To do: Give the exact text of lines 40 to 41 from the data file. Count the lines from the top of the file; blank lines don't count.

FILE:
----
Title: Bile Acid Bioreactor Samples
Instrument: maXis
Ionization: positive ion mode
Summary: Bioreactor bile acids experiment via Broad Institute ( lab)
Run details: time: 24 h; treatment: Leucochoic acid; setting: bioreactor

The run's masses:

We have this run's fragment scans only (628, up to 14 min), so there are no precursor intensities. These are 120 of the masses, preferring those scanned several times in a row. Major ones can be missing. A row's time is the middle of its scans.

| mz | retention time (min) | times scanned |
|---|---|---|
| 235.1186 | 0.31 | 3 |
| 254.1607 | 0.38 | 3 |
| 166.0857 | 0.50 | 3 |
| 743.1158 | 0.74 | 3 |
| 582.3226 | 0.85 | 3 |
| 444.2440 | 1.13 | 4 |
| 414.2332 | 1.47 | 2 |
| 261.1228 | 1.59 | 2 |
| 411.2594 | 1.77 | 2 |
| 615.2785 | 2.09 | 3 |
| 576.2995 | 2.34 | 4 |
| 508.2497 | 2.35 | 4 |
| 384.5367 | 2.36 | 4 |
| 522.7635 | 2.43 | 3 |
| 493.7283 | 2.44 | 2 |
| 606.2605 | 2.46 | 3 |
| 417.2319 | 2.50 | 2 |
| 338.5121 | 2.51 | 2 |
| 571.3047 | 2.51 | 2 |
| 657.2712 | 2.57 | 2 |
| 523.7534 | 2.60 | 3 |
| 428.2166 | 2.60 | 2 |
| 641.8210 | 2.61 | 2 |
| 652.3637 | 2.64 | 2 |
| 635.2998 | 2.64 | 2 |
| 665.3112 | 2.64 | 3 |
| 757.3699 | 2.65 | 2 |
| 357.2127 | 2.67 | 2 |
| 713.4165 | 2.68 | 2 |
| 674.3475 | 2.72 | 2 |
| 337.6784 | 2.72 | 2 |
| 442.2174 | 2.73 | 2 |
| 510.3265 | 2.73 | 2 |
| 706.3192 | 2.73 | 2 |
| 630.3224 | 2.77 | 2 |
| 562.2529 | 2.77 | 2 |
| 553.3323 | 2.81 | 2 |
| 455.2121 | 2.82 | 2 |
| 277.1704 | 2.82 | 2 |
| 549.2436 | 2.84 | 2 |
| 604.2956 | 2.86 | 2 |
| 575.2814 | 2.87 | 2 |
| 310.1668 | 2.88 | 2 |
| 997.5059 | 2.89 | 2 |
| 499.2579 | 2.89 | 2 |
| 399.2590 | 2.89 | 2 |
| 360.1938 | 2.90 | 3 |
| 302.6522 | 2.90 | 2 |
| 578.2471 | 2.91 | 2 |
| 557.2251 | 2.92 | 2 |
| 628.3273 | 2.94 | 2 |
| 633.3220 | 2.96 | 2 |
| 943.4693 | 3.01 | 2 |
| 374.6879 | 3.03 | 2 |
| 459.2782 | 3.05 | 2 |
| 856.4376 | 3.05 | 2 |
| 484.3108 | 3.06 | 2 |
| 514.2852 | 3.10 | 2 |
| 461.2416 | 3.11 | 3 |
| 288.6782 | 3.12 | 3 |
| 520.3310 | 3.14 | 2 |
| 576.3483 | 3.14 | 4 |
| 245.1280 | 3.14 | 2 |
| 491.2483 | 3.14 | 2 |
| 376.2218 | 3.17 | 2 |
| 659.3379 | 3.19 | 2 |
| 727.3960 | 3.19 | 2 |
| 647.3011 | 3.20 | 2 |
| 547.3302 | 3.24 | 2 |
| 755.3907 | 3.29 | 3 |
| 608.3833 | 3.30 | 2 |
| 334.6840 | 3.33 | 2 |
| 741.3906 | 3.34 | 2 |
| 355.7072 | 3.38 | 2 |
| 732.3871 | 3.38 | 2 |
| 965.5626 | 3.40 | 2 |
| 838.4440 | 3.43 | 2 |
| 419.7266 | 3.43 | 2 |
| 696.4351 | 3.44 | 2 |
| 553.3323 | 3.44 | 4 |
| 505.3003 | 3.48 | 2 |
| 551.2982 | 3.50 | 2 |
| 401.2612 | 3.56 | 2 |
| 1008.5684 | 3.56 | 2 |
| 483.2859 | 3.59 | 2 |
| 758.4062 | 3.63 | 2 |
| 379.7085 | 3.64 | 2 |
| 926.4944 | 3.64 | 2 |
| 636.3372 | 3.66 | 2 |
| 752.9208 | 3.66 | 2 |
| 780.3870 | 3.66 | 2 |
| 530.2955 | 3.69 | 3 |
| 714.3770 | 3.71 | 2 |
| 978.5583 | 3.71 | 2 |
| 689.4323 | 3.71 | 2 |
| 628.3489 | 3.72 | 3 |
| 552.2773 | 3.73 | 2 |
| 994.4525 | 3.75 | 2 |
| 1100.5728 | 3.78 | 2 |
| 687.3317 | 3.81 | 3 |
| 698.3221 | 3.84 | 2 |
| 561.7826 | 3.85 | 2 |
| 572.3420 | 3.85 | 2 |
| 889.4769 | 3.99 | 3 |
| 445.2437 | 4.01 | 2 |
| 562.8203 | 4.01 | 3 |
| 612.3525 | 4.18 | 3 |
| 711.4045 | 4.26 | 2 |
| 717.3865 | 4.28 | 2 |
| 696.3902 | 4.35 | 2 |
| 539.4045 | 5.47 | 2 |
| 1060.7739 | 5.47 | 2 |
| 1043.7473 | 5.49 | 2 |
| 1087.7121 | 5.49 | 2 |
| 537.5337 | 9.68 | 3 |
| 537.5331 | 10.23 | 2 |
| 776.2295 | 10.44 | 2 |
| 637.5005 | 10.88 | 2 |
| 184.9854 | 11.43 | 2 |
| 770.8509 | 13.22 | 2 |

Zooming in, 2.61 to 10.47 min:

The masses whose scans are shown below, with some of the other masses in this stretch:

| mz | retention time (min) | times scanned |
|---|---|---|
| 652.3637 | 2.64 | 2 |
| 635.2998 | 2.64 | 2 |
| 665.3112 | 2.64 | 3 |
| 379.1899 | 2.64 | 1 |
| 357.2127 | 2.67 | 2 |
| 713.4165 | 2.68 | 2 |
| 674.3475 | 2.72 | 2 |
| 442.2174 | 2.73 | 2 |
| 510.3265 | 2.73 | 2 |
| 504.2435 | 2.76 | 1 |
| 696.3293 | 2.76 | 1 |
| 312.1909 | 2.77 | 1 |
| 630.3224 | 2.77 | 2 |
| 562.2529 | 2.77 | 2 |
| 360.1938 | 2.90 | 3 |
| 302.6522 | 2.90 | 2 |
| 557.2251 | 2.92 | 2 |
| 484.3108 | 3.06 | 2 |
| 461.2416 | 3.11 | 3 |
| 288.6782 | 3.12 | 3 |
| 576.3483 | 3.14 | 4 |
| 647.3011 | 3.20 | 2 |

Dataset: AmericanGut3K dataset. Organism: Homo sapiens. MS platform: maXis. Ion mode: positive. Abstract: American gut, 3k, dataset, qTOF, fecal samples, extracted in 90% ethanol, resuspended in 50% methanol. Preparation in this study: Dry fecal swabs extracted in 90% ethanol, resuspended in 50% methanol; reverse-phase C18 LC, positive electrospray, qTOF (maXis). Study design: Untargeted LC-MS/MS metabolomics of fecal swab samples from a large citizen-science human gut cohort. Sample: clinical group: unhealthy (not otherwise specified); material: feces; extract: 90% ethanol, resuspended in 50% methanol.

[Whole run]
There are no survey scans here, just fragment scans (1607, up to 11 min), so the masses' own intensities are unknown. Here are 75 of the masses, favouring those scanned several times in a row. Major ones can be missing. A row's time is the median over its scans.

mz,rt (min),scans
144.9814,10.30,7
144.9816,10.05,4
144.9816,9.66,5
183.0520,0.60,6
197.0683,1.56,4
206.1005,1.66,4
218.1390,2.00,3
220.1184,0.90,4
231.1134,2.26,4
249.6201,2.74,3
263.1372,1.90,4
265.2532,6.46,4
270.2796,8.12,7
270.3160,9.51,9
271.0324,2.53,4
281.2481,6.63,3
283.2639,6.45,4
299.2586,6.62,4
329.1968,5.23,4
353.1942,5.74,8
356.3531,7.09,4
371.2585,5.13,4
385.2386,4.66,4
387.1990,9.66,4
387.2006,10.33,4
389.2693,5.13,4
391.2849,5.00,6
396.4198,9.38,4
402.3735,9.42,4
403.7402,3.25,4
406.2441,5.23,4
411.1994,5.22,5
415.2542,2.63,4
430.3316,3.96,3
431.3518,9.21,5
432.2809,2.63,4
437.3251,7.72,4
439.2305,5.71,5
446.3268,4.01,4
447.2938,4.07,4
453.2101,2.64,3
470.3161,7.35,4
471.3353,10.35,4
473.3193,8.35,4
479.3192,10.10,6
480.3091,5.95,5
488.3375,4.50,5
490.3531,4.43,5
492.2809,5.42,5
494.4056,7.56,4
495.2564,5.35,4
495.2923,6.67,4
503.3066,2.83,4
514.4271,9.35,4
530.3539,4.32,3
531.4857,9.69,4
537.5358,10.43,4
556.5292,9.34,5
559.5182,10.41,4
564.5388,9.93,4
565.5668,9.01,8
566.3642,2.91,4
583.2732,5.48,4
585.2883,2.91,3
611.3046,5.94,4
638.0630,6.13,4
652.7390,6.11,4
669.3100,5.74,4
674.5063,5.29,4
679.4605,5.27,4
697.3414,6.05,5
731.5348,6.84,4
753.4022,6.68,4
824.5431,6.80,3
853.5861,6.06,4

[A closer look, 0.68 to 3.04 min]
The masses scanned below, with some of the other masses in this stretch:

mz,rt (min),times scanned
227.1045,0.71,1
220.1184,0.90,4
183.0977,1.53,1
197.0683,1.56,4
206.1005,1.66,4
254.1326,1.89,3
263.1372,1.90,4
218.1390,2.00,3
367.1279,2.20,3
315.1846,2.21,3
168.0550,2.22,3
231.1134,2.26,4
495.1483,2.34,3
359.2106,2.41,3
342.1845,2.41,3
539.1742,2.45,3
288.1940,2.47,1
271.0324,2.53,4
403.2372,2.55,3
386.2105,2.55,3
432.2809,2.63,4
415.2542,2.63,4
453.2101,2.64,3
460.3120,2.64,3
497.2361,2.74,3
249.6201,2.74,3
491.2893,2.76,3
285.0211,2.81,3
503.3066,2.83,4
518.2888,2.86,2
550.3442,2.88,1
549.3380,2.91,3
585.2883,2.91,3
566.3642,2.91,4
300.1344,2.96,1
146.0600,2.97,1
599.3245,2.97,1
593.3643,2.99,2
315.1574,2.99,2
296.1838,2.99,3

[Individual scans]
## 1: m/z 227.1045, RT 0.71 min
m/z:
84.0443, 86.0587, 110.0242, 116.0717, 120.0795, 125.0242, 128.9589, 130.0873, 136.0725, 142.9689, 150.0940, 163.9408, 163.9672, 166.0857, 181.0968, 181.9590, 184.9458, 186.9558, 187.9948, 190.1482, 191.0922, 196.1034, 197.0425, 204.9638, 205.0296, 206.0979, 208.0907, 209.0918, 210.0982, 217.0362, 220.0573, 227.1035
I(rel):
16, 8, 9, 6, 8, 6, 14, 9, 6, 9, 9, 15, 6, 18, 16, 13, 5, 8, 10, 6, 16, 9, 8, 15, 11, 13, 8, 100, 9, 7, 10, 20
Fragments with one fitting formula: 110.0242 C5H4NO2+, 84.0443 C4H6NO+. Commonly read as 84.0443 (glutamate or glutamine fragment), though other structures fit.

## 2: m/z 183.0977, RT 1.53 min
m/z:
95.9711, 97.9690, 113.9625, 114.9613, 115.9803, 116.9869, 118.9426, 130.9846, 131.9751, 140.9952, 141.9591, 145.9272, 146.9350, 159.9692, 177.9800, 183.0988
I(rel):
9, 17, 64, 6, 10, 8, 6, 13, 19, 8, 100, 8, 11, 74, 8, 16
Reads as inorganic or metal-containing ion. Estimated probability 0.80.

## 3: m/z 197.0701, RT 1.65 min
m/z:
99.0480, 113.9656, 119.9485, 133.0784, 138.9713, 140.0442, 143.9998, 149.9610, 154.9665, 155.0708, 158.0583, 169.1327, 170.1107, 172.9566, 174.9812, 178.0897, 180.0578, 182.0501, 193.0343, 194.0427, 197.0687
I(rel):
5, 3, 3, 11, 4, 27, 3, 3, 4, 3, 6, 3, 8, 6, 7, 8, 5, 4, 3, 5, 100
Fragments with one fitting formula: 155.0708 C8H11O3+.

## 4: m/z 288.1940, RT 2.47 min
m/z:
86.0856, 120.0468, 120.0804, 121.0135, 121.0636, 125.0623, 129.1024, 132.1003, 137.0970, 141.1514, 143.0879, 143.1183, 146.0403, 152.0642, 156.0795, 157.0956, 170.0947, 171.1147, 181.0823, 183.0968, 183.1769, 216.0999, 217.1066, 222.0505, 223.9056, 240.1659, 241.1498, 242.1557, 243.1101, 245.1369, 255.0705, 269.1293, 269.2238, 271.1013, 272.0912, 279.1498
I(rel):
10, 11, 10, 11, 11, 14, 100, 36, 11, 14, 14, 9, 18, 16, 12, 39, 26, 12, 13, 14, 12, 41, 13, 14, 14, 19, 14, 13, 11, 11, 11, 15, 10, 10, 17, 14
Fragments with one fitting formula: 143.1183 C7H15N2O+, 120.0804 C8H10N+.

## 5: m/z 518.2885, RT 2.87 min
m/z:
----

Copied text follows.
| 337.6784 | 2.72 | 2 |
| 442.2174 | 2.73 | 2 |